- Section 1.10

Their priority here is likely to be reducing costs rather than ensuring the maximum benefit to businesses. The feeling at The Treasury seems to be that business could be doing more to fund its own R&D, and there is a perception that the RDEC scheme suffers from less fraud and error than the SME scheme. The impact on SMEs is that the majority may have to tighten their belts to compensate for falling rates of relief, while some in the more high-tech sectors might find themselves the beneficiaries of extra Government support.

Qualifying Indirect Activities (QIAs) are on the chopping block

The lack of clarity on the definition of QIAs makes them prone to boundary pushing and as they are supporting activities, rather than direct ones, the Government is considering reforming the rules.
- Foreword

The consultation questions whether QIAs are overly complex and ripe for removal, or whether they are a valuable part of a company’s claim. Reading between the lines, the Government seems keen to reduce the complexity of the scheme wherever it can – so our bet is that these will go. The impact of that on advisers will be good, in that it (slightly) simplifies the costs that can be claimed. However, it will further reduce the relief available to companies, which will be especially unwelcome given the reduction in rates of relief for SMEs.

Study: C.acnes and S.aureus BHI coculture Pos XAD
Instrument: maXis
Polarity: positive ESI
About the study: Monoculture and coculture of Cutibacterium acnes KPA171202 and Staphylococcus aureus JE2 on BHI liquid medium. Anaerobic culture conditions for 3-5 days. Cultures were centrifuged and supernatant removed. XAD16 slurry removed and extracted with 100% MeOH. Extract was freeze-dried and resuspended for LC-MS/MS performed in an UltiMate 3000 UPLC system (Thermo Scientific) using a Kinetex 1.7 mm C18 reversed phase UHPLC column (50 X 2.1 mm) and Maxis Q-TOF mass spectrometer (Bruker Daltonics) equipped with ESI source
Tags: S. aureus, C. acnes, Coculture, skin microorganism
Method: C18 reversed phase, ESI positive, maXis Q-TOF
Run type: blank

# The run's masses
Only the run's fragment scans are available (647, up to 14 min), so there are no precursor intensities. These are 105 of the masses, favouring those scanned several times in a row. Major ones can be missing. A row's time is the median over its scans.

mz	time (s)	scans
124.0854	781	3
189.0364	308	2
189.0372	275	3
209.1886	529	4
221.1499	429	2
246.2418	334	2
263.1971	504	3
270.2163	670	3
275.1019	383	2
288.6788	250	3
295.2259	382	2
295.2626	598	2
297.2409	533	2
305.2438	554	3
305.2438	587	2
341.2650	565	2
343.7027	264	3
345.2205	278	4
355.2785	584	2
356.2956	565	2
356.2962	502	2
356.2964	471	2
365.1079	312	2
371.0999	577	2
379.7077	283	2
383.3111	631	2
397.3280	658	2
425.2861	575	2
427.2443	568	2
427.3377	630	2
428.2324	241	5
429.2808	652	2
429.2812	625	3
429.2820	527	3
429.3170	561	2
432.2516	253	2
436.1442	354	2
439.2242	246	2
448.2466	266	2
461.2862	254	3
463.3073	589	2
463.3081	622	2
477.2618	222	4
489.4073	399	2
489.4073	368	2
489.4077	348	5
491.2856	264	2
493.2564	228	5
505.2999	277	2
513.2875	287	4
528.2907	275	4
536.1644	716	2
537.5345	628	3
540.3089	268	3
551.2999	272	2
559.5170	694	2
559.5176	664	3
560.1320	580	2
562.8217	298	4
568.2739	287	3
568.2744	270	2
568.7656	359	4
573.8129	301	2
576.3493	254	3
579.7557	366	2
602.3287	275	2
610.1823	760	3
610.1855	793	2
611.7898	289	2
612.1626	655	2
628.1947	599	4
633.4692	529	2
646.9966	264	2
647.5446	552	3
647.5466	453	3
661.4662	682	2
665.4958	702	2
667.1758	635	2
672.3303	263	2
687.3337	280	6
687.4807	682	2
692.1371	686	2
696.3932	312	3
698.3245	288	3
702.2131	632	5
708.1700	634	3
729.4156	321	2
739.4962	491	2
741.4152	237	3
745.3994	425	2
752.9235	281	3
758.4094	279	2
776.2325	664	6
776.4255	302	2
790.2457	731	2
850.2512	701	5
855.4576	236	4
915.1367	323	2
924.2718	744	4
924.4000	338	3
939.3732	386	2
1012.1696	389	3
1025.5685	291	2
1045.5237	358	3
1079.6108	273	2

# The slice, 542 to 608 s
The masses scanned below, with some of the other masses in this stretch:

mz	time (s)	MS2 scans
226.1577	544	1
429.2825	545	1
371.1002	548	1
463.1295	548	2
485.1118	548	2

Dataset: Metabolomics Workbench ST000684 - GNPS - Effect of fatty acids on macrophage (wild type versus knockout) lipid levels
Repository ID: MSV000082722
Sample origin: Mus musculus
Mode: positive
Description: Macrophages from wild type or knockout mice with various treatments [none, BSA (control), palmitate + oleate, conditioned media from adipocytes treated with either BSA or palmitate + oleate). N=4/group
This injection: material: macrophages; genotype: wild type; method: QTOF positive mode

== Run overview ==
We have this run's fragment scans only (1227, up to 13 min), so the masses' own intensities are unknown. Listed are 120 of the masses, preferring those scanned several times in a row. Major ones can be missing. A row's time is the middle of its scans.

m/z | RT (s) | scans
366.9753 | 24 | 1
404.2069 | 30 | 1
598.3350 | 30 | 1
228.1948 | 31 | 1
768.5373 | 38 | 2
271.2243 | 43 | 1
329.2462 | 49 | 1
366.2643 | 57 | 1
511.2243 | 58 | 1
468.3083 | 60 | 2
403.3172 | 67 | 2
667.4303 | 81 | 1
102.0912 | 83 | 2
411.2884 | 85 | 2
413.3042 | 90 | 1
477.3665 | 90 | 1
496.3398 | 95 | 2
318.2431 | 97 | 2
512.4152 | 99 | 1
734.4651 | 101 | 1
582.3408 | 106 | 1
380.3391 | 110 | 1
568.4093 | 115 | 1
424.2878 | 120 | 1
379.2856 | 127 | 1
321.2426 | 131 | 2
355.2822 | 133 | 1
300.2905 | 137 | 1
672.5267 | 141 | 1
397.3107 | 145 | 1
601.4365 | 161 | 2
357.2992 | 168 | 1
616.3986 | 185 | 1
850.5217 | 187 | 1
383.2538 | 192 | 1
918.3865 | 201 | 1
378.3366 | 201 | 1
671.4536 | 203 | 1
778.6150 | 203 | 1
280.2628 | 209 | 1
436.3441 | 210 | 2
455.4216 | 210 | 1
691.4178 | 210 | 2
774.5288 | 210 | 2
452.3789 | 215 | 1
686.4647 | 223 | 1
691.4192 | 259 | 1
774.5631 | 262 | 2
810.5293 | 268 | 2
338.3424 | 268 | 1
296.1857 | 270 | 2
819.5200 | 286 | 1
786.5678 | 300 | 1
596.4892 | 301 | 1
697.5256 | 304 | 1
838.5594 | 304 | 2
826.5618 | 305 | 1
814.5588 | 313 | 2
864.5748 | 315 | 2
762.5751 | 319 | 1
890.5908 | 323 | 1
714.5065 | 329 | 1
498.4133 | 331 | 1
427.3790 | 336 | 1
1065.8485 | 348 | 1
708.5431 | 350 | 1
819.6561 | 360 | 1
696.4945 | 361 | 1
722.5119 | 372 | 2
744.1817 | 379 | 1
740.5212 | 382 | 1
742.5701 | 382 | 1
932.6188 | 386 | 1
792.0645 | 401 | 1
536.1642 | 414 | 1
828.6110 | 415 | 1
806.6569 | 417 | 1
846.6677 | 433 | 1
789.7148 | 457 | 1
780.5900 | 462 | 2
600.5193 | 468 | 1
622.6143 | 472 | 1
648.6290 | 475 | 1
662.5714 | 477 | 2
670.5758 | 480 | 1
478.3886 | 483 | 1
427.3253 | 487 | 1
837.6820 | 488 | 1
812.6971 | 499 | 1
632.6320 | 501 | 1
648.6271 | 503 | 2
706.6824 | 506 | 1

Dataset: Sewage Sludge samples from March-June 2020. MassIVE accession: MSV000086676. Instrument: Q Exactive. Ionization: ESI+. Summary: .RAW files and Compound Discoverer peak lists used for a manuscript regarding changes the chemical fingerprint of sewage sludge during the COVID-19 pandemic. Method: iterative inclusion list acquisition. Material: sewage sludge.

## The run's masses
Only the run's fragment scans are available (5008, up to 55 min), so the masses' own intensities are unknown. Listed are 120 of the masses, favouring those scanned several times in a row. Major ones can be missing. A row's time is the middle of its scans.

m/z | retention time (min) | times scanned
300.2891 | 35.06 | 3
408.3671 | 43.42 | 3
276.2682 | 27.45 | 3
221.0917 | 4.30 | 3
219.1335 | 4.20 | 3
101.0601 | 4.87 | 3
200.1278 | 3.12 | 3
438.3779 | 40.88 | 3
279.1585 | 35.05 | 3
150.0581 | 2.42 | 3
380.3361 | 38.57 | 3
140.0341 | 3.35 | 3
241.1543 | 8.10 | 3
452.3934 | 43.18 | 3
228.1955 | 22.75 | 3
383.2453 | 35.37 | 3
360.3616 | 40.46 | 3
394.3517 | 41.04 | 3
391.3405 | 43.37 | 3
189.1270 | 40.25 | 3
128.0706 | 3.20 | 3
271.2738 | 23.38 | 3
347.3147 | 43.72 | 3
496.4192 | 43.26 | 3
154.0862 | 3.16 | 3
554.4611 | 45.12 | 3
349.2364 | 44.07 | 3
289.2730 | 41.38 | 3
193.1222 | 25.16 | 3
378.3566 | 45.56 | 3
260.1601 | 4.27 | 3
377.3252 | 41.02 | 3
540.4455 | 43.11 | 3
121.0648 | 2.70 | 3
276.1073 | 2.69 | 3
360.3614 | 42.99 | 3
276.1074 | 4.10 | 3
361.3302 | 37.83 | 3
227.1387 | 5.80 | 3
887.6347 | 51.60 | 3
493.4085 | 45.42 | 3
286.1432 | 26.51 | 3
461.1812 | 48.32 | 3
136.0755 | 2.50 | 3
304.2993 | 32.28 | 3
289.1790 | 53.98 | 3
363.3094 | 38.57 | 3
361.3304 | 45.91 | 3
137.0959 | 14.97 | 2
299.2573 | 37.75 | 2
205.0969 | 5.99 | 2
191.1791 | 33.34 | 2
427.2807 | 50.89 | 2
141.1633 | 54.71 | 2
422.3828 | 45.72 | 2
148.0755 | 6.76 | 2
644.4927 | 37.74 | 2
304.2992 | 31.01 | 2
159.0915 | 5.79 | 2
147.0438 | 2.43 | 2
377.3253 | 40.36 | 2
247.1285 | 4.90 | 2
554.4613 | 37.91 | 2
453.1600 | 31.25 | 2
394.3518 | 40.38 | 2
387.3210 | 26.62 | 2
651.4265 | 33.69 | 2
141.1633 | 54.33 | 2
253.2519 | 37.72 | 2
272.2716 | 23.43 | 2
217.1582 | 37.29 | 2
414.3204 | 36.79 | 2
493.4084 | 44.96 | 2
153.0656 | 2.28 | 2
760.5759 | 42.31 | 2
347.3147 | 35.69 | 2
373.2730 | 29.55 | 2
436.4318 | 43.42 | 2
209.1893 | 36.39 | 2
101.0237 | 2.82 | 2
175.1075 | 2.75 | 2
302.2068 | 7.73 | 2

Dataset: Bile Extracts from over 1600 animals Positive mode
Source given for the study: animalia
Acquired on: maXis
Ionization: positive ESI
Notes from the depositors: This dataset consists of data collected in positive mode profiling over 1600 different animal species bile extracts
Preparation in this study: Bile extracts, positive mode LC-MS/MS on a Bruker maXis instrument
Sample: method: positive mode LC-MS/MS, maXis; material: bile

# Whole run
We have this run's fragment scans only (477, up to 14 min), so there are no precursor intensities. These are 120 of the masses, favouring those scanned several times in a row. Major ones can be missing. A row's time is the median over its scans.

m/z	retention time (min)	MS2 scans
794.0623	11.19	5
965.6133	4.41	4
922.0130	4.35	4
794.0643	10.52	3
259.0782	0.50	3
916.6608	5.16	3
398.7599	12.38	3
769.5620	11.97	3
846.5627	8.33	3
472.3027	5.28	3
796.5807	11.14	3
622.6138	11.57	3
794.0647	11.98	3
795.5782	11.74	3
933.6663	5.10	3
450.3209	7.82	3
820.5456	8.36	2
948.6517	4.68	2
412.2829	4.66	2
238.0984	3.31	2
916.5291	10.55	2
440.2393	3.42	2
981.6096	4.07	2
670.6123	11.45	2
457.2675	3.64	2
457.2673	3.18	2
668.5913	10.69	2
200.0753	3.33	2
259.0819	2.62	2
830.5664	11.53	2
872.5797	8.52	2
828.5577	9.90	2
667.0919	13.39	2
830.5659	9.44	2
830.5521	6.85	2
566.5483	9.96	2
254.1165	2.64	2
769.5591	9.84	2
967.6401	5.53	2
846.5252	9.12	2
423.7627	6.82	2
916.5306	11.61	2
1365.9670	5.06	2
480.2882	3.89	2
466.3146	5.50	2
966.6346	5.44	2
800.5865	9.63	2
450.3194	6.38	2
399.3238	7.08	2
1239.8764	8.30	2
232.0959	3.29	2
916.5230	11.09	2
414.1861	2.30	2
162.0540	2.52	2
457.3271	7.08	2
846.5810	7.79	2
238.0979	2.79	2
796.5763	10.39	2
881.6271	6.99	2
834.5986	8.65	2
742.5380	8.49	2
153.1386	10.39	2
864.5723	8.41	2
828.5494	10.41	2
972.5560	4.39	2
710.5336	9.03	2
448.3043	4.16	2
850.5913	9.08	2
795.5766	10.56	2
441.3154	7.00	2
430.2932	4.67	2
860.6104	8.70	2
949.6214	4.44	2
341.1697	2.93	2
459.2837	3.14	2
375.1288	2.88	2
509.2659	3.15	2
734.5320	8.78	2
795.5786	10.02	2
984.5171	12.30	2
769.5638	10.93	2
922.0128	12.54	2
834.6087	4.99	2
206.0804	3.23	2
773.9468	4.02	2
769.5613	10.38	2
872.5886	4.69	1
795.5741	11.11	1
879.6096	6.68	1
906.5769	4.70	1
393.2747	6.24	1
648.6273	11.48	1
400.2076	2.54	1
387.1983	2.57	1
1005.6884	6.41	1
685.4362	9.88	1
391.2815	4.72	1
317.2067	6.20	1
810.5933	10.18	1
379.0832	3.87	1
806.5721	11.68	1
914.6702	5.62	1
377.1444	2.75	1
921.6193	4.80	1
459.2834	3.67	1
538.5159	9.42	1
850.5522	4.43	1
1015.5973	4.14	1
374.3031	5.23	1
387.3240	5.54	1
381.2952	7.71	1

The Government is in a rush to show it’s in control

Once the Government has decided whether or not to merge schemes and the potential design of the single scheme, a final rate will be decided within the cost envelope of the R&D reliefs and announced at a future fiscal event. This will not be consulted on. It is currently the Government’s intention that, if implemented, the new scheme will be in place for expenditure incurred from 1 April 2024. 
- Section 1.36

HMRC has been criticised for years for its overly lax administration and policing of the R&D tax relief scheme. That, coupled with stories in the national press, seems to have had a big effect recently, with both HMRC and the Government keen to show that they’re proactively tackling the issues of non-compliance. That means they’re not going to be hanging around in making changes, and have proposed unifying the two schemes by 1 April 2024.